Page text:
Music by Tom Kitt
Directed by Darylin Ramondo
Doorstep Arts in association with Hayes Theatre Co.
Hayes Theatre, Sydney
January 8 to February 1, 2015
Review by Len Power 14 January 2015
When you’re only a few minutes into the opening song of ‘Next To Normal’, you can already feel that you’re going to see something extraordinary. Winner of three Tony Awards on Broadway in 2009 and the Pulitzer Prize for Drama in 2010, this production by Geelong’s Doorstep Arts is really something to experience.
The story concerns the battle of a woman suffering from bipolar disorder and the impact it has on her family. It doesn’t sound very entertaining, I know, but you are immediately drawn into the action by interesting and well-written characters that you care about and there are flashes of unexpected humour along the way as well. It’s chilling and confronting at times but it’s never depressing.
The contemporary rock score by Tom Kitt is full of memorable group and individual songs. The lyrics by Brian Yorkey are insightful, at times witty and always very real. The 6-piece band plays the score with clarity and sensitivity. It’s conducted by Alistair Smith who also plays piano. This is a show where you have to hear every word and the sound balance between performers and band was just right.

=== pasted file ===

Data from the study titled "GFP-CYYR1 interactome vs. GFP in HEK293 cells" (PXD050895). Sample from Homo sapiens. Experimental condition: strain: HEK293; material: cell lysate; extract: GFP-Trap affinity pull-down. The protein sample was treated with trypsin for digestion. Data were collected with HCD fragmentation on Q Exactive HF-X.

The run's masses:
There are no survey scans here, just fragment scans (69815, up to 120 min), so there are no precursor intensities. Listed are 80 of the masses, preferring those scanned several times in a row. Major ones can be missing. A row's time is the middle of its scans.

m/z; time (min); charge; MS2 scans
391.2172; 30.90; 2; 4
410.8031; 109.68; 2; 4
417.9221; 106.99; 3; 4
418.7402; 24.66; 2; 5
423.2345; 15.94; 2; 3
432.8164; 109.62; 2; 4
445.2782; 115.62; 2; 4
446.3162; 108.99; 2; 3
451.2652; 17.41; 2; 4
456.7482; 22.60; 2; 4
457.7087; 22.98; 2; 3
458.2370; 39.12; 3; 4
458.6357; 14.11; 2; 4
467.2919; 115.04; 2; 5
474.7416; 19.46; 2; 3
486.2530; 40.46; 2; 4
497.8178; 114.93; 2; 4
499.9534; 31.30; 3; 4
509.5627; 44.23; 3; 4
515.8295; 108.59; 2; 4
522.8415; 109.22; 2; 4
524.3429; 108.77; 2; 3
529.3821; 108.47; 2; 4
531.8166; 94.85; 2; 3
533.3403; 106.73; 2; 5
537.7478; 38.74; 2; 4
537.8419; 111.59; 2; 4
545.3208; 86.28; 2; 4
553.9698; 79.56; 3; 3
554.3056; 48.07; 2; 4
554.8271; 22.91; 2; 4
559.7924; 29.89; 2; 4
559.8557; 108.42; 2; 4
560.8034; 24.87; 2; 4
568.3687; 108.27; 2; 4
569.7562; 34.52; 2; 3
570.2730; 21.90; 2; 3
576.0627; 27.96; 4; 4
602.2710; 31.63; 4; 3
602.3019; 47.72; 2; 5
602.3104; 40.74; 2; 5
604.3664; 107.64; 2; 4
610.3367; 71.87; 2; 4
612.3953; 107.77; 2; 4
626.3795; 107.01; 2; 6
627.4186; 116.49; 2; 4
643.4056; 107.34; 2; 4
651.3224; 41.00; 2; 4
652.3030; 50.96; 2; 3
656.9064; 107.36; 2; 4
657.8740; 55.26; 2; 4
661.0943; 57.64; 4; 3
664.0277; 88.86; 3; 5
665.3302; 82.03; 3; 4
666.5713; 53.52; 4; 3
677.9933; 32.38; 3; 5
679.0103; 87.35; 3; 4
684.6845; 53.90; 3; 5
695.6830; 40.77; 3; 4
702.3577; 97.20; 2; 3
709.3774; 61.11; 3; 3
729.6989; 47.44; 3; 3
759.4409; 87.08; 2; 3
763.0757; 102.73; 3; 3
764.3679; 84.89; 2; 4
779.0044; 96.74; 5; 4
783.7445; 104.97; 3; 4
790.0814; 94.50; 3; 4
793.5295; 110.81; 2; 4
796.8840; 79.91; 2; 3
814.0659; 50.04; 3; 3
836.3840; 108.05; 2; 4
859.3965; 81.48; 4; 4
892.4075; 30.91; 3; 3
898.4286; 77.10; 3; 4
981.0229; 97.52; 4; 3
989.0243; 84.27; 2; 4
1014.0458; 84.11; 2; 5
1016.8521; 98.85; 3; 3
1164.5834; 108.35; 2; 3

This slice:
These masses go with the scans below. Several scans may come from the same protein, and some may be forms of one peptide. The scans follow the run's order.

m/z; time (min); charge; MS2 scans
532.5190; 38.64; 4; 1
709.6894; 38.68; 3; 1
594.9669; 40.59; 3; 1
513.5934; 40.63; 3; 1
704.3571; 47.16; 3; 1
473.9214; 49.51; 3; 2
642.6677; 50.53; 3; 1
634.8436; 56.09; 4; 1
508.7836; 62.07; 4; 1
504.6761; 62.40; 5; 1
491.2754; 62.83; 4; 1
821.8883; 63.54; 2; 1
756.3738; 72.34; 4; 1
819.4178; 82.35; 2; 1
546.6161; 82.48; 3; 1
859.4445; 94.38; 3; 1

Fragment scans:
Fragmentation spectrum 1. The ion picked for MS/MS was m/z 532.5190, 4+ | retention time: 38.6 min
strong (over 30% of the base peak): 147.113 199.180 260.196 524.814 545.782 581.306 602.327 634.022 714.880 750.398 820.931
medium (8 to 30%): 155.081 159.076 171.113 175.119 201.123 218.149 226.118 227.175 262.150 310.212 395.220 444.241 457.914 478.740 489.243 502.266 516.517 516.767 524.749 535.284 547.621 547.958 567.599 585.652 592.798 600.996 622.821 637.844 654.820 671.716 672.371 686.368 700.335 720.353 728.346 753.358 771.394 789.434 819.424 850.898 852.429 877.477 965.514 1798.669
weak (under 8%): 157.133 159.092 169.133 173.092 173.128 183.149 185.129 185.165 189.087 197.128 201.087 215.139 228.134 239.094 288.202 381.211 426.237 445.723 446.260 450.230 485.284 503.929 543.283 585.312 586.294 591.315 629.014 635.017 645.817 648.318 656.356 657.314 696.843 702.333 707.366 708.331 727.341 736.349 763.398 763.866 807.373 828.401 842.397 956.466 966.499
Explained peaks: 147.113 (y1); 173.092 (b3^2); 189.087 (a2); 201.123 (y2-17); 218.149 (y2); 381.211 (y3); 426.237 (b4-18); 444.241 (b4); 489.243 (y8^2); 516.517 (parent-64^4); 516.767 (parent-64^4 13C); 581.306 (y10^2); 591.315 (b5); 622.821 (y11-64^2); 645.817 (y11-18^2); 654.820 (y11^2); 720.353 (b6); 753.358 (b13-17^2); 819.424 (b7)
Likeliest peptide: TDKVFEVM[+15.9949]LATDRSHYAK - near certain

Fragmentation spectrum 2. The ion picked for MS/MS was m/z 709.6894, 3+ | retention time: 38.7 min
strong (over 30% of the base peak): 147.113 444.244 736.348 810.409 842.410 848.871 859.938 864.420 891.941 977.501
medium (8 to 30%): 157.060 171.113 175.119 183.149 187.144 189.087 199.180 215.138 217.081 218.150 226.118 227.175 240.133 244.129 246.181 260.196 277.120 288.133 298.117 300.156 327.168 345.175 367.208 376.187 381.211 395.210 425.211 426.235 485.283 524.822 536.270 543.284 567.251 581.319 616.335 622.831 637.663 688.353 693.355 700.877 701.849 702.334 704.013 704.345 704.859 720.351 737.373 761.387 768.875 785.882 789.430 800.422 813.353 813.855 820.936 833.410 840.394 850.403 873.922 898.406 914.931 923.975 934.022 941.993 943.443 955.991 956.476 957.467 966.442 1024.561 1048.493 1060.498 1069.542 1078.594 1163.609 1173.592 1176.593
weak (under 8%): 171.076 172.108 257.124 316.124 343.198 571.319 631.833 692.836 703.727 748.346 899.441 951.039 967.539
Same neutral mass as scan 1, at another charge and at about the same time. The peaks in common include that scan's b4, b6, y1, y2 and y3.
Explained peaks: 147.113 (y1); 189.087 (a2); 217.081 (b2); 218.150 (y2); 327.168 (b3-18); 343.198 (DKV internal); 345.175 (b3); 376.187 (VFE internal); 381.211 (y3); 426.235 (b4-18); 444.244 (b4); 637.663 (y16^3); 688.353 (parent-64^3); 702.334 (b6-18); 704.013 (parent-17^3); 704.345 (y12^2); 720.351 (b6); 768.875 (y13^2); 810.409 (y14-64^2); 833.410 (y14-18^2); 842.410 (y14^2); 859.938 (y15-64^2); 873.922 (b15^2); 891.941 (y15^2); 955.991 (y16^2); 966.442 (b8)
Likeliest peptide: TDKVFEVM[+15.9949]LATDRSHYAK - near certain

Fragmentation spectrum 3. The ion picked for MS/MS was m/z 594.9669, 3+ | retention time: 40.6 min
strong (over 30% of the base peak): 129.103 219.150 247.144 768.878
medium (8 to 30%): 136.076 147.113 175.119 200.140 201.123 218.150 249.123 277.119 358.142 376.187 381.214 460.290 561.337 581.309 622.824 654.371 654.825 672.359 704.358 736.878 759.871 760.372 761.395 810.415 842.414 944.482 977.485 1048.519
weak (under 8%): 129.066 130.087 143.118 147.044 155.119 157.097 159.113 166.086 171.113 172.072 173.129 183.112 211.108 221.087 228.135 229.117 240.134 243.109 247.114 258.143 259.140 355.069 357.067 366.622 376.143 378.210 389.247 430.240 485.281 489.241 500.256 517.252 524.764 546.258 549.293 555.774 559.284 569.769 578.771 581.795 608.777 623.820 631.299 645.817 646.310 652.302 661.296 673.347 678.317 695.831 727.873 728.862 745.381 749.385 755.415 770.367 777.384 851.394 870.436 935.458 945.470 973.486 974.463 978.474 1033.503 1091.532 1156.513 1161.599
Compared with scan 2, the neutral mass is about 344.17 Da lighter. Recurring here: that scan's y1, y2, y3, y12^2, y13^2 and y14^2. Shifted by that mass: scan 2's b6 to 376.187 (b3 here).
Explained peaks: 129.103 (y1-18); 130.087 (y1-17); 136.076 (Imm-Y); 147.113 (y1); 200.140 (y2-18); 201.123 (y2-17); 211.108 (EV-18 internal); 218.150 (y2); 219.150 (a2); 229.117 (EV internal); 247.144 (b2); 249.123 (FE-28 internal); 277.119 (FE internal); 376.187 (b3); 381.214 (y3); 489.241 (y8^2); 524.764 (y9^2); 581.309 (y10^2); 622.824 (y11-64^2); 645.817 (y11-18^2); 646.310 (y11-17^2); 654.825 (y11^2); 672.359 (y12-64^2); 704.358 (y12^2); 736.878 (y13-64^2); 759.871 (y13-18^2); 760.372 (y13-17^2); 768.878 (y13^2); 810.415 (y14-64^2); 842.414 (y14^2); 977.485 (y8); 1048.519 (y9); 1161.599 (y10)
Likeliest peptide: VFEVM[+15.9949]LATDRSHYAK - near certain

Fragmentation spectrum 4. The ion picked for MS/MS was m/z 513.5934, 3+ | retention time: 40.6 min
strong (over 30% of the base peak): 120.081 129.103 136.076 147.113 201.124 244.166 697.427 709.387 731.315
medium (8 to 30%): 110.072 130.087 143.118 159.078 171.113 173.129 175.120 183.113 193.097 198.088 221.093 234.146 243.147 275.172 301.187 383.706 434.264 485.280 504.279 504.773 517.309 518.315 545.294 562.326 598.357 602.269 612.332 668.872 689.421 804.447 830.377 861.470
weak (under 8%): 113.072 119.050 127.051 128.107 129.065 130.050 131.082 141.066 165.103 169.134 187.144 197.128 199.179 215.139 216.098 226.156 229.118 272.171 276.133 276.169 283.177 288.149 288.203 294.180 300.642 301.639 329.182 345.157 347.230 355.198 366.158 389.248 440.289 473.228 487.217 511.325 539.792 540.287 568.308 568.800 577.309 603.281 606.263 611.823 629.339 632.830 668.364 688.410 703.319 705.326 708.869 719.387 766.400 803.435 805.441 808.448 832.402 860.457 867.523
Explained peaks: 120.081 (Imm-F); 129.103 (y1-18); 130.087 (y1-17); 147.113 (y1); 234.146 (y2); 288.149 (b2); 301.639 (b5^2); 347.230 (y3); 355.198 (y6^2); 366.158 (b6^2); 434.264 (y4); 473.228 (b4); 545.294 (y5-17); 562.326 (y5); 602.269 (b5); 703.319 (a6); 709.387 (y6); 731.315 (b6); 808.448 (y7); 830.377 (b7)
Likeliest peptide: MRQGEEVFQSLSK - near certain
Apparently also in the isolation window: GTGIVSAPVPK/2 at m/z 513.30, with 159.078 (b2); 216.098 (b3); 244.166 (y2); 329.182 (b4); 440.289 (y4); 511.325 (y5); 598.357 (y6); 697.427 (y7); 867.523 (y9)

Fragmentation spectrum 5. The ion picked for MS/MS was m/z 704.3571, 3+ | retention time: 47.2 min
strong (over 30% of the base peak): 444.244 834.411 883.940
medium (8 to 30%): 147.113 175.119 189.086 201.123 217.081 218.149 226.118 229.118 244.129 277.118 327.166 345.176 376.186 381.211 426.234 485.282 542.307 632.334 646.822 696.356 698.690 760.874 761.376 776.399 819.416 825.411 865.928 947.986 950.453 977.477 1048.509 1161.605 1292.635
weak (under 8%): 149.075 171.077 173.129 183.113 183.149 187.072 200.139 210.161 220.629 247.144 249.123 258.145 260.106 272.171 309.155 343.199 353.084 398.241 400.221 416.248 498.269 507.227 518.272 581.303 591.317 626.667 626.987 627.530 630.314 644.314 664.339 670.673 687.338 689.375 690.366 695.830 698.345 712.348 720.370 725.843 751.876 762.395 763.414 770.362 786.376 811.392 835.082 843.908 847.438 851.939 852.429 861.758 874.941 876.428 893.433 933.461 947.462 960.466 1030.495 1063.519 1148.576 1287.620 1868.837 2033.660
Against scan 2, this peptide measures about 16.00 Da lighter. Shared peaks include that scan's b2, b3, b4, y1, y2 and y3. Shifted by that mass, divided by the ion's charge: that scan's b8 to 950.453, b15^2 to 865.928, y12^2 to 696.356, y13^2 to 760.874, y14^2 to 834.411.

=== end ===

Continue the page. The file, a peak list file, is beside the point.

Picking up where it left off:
Natalie O’Donnell gives a stand out performance as Diana, the woman struggling with mental illness. It’s a huge role that requires a strong singing voice as well as the ability to give depth to the highs and lows that this character experiences. Anthony Harkin, who plays her husband, Dan, is excellent, showing the pain of coping with the illness of someone you love deeply and unwittingly adding to her problems.
|Natalie O'Donnell as Diana|
Alex Rathgeber gives clever and subtle performances in the multiple roles of two of Diana’s treating doctors. You quickly dread the thought of being in the care of these well-meaning but ineffectual professionals. Brent Trotter’s extraordinary singing voice is perfect for the role of Diana’s son. Without giving too much away, it’s this character that is at the core of Diana’s suffering and Brent Trotter plays this difficult role superbly.
Kiane O’Farrell gives a particularly multi-faceted and heart-rending performance as Diana’s teenage daughter struggling with her mother’s illness while striving to establish her own identity. Clay Roberts gives a very warm and realistic performance as the boyfriend who sticks by her in spite of exposure to the family’s problems.
|Left to Right: Clay Roberts, Kiane O'Farrell and Natalie O'Donnell|
To represent the state of mind of the leading character, the performers constantly add, erase and redraw on the set and the floor in chalk. It’s a startling concept that works very well. Director, Darylin Ramondo has done a remarkable job with this show. It was a full house when I saw it last Wednesday and it deserves to be seen by a wide audience. If you’re in Sydney, make a point of seeing this one!
Originally broadcast on Artsound FM 92.7 ‘Dress Circle’ showbiz program with Bill Stephens on Sunday 18 January 2015 from 5pm.